Poetry Centre

Weekly Poem for 07 July 2014

  • F.G.

    And on the plasma screen these words appear:
    If I am asked to represent World’s End,
    I want to make this absolutely clear,
    my one priority will be to spend
    more money on my home
    … No, no, that’s wrong.
    It’s true, but not what politicians say
    in my time or in yours. Mine was a long
    brown nosing into power, but I made my way
    from Clerk of the Signet (you may well ask)
    to Treasurer of the Navy, until – a piece of luck –
    the Stuarts gave me Warwick Castle. Then Chancellor,
    some time to write, and finally Lord Brooke.
    The words, of course, that matter in the end
    are Greville was Sir Philip Sidney’s friend.

    by John Greening


    The most recent episode of the Poetry Centre podcast is now available via the website and on iTunes. This release features a critical-creative dialogue between Terri Mullholland and Siân Thomas about issues raised by Siân’s poem ‘The Abandoned House’, a work inspired by a derelict building in The Weald, East Sussex.


    'F.G.’ is copyright © John Greening, 2013. It is reprinted from Knot (Worple Press, 2013) by permission of Worple Press.

    Notes from Worple Press:

    Born in Chiswick in 1954, John Greening has lived in Upper Egypt, New Jersey, Mannheim, Arbroath but chiefly in Huntingdonshire, where he teaches. He has published more than a dozen collections (including Hunts, Poems 1979-2009) and several critical studies – of Yeats, Ted Hughes, Hardy, Edward Thomas, First World War Poets and the Elizabethans. His most recent book is a guide to the art: Poetry Masterclass. A regular reviewer with the TLS and a judge for the Eric Gregory Awards, Greening has received the Bridport Prize, the TLS Centenary Prize and a Cholmondeley Award for his poetry. Based on the design of a seventeenth-century knot garden, Knot makes consort music with the poets of Elizabethan England. Sonnets and verse letters are woven around a journal of life in a twenty-first century writers’ retreat (Hawthornden Castle) and a prose allegory of Ben Jonson’s famous walk from London to Scotland to visit William Drummond. The collection concludes with a witty modern masque.

    Read more about Knot from Worple’s website, and more about John Greening’s poetry from his own site. You can also follow him on Twitter. John Greening will be reading at various events and festivals around the country in July and August, and you can see these listed on the Worple site.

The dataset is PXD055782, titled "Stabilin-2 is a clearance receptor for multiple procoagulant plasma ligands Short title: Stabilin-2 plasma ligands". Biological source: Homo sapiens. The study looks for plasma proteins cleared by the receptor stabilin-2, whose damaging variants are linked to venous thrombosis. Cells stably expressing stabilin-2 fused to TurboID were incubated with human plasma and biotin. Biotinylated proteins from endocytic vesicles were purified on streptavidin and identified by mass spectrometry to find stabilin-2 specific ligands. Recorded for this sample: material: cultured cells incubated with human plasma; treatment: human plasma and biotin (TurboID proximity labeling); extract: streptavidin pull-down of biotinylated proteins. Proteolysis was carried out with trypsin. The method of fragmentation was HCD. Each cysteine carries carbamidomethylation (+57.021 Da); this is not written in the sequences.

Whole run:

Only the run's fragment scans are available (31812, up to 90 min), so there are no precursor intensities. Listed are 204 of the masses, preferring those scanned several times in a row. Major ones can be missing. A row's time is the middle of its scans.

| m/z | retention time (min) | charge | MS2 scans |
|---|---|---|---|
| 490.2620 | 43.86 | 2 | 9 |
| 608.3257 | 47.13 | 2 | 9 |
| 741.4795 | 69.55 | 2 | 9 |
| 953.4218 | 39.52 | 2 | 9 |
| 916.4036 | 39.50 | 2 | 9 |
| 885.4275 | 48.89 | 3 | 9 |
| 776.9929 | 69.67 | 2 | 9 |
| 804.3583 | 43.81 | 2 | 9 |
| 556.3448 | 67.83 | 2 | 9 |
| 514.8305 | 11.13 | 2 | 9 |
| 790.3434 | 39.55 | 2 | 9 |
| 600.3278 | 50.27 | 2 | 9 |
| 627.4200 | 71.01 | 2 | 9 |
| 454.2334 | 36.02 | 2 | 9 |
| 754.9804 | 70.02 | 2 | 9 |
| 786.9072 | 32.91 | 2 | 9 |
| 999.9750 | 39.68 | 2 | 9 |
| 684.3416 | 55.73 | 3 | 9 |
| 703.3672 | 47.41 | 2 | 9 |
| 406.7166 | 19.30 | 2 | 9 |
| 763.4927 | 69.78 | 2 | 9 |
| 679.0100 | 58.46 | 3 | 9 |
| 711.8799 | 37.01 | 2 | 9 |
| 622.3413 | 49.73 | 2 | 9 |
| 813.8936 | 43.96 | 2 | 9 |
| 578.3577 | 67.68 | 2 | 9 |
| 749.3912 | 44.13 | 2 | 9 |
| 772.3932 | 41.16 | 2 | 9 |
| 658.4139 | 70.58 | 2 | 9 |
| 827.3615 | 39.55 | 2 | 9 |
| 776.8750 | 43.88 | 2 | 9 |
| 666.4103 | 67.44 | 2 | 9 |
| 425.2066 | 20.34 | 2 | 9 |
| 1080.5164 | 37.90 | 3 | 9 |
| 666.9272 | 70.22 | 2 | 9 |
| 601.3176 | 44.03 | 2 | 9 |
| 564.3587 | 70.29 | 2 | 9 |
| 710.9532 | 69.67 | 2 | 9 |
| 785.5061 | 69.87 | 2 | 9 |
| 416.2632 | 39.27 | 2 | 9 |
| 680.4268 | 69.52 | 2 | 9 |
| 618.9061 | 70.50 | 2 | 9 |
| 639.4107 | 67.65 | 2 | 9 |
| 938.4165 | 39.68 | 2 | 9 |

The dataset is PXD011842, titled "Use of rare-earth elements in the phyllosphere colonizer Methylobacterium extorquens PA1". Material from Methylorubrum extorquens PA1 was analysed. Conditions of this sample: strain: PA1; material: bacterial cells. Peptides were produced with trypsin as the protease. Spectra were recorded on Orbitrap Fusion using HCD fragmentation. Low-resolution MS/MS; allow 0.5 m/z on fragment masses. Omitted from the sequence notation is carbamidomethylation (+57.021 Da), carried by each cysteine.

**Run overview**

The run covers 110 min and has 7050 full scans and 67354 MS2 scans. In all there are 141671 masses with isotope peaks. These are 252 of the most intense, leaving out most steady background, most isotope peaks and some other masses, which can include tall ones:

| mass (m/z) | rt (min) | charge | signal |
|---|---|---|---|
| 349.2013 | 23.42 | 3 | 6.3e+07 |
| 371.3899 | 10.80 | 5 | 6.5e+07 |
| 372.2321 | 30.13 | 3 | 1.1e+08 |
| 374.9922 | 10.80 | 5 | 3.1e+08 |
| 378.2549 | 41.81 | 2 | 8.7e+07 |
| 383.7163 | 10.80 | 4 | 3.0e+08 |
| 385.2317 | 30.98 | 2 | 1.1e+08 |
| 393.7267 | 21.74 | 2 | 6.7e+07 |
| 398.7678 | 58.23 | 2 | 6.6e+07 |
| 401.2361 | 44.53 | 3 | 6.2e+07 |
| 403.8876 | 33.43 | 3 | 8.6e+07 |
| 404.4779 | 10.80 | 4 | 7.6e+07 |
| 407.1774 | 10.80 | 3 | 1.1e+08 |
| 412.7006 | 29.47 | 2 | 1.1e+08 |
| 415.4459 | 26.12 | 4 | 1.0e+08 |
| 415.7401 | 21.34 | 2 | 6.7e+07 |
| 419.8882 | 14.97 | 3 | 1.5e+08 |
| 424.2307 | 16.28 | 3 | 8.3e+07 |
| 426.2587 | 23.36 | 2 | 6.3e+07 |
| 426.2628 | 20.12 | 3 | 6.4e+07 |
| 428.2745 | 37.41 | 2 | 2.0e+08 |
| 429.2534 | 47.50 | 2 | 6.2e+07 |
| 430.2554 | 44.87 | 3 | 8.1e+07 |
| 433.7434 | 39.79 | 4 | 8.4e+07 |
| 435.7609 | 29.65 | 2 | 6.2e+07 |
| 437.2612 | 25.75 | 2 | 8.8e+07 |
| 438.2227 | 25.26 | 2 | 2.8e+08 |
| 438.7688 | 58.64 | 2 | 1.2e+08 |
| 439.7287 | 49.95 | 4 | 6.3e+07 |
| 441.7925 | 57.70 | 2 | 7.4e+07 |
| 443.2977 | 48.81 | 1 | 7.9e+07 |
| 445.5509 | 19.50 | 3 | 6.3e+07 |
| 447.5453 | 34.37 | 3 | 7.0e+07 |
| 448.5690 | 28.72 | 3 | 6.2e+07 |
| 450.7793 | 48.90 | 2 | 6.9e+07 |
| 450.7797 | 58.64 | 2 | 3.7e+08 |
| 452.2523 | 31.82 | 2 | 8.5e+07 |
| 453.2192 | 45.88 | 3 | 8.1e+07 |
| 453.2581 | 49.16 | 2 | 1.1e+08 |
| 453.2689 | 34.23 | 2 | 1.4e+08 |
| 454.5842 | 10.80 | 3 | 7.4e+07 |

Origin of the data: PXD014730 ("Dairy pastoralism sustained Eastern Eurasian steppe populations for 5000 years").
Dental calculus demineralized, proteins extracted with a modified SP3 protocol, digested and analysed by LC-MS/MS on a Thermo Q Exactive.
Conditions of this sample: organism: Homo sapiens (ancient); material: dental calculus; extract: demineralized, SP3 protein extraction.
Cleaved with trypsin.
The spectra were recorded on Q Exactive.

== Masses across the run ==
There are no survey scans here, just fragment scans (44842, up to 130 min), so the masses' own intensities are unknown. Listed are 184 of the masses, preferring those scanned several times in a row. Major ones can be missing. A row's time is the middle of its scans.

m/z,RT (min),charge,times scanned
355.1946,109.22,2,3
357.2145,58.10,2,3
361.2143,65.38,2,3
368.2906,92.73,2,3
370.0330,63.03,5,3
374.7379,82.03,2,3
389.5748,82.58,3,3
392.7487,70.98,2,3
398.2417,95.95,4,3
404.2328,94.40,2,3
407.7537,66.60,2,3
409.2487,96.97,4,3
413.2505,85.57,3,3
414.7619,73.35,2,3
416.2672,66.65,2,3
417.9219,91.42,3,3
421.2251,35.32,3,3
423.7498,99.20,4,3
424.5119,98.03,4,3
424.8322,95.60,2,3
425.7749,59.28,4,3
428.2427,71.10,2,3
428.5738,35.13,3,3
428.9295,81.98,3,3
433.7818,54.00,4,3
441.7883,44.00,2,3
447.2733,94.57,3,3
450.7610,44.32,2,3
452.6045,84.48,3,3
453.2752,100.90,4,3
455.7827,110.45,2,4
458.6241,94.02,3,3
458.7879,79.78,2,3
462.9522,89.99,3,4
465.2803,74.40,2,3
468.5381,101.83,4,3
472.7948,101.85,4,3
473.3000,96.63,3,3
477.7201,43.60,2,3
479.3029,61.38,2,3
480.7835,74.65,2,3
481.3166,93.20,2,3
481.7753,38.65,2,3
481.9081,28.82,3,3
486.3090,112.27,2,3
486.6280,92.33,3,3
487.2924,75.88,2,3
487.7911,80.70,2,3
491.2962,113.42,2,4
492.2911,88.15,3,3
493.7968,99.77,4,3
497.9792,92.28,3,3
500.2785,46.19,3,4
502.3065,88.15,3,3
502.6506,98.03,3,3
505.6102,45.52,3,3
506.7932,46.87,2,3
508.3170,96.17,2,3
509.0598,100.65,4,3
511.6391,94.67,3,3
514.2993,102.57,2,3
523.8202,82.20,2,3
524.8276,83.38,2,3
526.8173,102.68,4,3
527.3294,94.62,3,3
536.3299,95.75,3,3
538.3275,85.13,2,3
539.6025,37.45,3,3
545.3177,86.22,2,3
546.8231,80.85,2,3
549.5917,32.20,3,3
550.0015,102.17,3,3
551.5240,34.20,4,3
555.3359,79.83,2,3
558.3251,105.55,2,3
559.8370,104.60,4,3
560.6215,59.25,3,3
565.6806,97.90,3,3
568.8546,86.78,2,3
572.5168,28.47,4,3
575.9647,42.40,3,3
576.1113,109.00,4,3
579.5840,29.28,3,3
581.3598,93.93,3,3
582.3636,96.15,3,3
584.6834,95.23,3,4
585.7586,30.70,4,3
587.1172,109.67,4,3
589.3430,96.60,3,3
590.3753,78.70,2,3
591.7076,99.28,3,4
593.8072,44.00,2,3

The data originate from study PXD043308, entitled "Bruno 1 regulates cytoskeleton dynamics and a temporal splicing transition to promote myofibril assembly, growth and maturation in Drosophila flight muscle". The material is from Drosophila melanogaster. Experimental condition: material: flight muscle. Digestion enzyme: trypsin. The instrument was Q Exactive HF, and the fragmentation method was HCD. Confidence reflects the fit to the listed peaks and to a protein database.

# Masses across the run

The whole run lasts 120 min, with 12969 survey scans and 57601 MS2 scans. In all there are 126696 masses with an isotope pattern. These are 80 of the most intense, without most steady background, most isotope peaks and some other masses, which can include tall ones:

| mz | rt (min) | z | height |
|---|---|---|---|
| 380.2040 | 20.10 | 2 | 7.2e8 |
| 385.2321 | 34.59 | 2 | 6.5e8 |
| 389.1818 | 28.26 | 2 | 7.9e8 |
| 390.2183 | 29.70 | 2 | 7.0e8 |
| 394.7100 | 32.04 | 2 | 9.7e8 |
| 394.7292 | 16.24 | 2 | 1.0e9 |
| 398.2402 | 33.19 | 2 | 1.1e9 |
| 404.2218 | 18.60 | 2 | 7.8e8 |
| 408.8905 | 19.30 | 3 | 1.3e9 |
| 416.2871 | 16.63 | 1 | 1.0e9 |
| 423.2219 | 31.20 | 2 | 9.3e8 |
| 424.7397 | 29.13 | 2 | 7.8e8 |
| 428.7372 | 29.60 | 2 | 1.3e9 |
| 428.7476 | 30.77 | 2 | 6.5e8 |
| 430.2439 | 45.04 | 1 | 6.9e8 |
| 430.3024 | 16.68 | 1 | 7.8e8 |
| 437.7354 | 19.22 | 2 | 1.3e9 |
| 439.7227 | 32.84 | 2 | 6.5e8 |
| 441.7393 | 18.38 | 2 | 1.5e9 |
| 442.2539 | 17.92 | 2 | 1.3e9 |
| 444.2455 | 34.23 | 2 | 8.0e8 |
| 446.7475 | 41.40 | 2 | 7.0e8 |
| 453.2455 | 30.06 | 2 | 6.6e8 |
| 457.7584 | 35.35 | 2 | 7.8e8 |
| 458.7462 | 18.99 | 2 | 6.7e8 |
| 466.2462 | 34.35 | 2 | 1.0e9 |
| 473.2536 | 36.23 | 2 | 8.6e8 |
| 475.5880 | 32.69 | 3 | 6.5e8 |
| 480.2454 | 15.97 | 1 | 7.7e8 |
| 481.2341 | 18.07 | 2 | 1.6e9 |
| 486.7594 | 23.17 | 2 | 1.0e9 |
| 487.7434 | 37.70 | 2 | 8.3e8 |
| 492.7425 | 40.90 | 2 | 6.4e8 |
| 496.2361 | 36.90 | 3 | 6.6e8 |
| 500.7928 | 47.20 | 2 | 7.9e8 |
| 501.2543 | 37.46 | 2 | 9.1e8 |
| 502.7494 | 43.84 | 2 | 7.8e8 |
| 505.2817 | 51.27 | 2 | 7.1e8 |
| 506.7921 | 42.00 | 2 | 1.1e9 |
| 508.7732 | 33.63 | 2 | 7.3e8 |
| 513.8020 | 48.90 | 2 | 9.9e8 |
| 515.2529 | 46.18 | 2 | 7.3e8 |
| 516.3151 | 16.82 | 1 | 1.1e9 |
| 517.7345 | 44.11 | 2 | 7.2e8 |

Worple Press was founded by Peter and Amanda Carpenter in 1997. Since then they have published a wide range of authors, including Iain Sinclair, Joseph Woods, Elizabeth Cook, Beverley Bie Brahic, Clive Wilmer and Kevin Jackson. They published the selected poems of the acclaimed American nature poet Peter Kane Dufault for the first time in the UK (Looking in All Directions); this was followed in 2007 by Kane Dufault’s To be in the same world. Peter Robinson’s The Great Friend and Other Translated Poems was the Poetry Book Society Recommended Translation for Spring 2002. This impressive backlist was augmented in 2012 by three significant titles: Passio: Fourteen Poems by János Pilinszky from Clive Wilmer and George Gömöri; Riddance by Anthony Wilson; and the republication of William Hayward’s cult novel from 1964, It Never Gets Dark All Night. Over 2013 and 2014 new titles have included work from John Greening, Michael McKimm, Peter Robinson, Mary Woodward and Sally Flint. More information can be found on Worple Press’s website, Facebook page, and Twitter feed, and you can sign up for Worple’s mailing list by e-mailing: theworpleco@aol.com.

    Copyright information: please note that the copyrights of all the poems displayed on the website and sent out on the mailing list are held by the respective authors, translators or estates, and no work should be reproduced without first gaining permission from the individual publishers.